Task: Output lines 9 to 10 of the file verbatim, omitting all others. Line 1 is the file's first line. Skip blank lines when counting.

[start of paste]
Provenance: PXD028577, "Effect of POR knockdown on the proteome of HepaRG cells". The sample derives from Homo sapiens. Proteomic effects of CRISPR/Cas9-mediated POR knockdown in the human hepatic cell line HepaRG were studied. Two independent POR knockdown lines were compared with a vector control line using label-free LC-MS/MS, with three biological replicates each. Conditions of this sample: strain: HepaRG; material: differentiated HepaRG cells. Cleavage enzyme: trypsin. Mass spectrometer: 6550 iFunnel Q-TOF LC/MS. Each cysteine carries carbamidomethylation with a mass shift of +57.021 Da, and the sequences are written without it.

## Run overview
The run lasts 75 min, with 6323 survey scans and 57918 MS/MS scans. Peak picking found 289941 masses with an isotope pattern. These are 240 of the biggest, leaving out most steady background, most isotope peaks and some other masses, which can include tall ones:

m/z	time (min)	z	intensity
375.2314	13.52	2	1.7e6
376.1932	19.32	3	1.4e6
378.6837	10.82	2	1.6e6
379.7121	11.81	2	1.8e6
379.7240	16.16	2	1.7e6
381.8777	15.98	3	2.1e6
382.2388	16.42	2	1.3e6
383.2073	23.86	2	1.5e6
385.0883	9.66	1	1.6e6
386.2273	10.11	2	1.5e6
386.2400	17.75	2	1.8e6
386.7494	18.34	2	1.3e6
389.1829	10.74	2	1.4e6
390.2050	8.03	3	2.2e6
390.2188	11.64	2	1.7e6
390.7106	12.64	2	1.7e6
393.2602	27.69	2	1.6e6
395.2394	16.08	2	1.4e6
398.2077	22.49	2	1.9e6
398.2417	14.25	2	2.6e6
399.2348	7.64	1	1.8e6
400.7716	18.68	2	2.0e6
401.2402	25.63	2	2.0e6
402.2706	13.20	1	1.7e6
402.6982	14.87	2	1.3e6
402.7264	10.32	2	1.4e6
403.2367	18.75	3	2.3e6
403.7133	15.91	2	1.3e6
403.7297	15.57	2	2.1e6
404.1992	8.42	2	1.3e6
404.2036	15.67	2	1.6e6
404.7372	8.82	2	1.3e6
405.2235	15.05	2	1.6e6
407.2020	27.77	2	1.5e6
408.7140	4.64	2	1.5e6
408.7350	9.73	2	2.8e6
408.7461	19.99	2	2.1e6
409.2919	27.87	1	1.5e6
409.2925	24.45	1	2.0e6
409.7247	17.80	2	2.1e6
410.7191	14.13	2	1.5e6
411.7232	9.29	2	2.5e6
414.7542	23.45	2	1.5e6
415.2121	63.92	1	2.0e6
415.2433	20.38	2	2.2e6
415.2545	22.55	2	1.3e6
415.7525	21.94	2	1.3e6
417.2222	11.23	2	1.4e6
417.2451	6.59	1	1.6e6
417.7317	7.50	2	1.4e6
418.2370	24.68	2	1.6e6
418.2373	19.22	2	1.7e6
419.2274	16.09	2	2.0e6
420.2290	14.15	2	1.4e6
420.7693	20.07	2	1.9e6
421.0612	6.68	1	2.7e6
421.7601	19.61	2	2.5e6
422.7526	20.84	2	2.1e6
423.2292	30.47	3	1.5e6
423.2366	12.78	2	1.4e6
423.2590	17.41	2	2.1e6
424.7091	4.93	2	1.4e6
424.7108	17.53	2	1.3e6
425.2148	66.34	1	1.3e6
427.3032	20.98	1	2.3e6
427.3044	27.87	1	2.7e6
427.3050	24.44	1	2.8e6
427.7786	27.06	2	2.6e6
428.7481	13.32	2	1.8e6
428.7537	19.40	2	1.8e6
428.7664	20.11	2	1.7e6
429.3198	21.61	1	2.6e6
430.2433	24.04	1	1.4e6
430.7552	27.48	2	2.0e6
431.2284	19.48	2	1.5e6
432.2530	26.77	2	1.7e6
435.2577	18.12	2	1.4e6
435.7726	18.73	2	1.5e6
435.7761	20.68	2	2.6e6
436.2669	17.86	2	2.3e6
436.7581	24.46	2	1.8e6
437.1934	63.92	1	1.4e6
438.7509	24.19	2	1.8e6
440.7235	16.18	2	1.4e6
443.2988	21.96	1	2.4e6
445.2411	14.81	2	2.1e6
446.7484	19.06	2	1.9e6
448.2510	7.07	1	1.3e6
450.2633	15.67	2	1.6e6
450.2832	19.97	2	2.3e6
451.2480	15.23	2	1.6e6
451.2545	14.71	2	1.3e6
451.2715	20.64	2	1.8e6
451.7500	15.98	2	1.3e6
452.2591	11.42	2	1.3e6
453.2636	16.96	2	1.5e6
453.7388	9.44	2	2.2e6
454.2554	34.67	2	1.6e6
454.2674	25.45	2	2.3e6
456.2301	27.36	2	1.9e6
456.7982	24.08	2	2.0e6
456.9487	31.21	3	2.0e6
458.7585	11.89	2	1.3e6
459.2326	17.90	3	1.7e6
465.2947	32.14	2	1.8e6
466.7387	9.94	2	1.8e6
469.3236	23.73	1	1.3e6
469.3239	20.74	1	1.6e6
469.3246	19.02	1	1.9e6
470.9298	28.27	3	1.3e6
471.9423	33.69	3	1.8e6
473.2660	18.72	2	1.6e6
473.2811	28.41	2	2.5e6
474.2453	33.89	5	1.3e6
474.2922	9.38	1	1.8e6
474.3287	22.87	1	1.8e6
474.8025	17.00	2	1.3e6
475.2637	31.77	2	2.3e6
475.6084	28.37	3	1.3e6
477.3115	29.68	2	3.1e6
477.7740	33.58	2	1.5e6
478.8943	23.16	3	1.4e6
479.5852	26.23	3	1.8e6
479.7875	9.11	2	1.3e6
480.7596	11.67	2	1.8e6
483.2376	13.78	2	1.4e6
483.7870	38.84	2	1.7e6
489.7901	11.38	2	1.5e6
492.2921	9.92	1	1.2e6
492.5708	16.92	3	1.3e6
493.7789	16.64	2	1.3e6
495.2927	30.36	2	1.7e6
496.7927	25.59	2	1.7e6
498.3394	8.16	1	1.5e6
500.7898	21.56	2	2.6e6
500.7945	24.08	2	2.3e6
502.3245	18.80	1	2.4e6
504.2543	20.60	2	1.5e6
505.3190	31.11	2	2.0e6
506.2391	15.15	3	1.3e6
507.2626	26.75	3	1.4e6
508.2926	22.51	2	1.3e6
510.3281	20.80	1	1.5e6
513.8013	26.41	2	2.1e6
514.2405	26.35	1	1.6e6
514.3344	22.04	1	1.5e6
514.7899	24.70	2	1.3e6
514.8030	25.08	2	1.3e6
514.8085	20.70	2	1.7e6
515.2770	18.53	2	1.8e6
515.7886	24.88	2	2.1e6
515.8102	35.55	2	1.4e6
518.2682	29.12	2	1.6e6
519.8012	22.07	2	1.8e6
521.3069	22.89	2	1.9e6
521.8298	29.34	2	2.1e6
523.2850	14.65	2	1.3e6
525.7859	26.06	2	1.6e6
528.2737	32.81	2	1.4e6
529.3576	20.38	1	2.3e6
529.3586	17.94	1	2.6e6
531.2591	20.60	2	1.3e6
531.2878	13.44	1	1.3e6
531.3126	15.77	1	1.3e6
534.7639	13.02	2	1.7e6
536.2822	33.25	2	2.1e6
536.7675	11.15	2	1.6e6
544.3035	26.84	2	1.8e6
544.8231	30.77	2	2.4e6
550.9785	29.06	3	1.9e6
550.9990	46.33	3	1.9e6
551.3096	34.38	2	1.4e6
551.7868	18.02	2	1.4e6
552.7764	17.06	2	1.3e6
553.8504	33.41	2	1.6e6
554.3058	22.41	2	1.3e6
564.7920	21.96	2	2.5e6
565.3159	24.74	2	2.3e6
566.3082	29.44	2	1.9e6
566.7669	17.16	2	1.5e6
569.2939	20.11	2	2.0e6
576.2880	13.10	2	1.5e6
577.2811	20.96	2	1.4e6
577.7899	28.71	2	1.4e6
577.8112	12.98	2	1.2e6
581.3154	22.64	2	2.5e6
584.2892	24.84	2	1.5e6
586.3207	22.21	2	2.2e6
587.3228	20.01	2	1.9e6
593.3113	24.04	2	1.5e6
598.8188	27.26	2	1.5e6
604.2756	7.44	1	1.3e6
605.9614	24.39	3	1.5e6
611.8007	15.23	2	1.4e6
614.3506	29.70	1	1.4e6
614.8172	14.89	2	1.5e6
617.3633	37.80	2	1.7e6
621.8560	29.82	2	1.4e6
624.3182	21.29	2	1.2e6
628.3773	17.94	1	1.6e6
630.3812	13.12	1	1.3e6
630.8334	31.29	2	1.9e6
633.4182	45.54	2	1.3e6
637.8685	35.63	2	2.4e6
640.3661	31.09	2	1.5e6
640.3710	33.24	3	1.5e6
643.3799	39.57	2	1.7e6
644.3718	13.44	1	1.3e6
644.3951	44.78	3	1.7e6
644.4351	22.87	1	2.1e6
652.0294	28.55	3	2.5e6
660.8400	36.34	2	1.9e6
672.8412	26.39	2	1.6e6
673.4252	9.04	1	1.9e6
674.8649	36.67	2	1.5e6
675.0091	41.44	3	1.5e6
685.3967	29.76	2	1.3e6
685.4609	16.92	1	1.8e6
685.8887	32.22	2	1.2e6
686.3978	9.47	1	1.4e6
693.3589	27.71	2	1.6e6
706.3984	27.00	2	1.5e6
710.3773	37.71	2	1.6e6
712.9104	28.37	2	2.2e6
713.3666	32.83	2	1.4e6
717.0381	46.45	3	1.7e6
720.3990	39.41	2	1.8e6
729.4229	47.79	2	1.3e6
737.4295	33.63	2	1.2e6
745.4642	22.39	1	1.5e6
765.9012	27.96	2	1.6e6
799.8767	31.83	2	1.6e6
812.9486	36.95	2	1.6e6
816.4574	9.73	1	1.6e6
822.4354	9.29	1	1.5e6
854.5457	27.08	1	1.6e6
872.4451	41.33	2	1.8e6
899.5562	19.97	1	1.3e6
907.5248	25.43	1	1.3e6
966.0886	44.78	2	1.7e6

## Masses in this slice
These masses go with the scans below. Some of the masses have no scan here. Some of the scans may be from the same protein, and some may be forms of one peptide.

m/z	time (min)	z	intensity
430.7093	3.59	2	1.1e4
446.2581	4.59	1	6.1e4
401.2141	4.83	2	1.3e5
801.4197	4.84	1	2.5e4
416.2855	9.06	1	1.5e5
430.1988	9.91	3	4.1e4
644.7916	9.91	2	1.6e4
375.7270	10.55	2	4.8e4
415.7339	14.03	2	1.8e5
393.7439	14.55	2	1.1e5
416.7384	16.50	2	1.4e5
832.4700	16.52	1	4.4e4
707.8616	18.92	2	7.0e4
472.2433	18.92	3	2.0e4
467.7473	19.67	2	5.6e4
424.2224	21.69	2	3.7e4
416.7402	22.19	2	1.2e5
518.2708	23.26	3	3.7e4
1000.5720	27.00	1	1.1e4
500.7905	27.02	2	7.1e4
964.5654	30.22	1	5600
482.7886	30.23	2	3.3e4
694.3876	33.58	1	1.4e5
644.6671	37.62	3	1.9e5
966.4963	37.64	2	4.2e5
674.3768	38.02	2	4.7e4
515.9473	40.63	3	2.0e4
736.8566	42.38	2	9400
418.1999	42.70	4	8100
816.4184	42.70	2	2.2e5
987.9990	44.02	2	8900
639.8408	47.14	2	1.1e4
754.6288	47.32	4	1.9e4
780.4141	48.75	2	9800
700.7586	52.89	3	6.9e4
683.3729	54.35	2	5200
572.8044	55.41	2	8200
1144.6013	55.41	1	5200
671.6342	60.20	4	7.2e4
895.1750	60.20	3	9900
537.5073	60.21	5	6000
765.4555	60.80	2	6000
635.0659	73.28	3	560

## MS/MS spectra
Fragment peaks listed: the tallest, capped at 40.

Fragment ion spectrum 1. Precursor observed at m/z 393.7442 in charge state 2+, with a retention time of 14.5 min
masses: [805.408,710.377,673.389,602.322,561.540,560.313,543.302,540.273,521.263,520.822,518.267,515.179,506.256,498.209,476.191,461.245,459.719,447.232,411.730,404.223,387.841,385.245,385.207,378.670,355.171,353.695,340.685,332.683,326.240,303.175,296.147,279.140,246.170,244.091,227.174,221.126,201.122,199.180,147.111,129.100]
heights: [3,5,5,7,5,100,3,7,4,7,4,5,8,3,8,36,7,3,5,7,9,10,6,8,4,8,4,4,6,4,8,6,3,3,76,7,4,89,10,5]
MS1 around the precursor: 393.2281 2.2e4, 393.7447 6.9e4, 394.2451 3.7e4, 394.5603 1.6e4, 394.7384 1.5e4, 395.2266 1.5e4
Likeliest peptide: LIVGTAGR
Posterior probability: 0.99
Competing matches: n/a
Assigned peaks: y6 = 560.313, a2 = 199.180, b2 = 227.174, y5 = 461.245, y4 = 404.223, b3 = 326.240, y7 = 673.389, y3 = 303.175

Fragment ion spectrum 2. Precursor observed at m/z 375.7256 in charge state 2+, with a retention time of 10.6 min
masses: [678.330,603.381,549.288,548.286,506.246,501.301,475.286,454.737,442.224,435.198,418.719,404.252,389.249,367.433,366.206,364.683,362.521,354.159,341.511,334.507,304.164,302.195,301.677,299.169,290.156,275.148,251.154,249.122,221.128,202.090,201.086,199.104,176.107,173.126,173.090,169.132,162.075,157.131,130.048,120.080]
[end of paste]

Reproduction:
379.7240	16.16	2	1.7e6
381.8777	15.98	3	2.1e6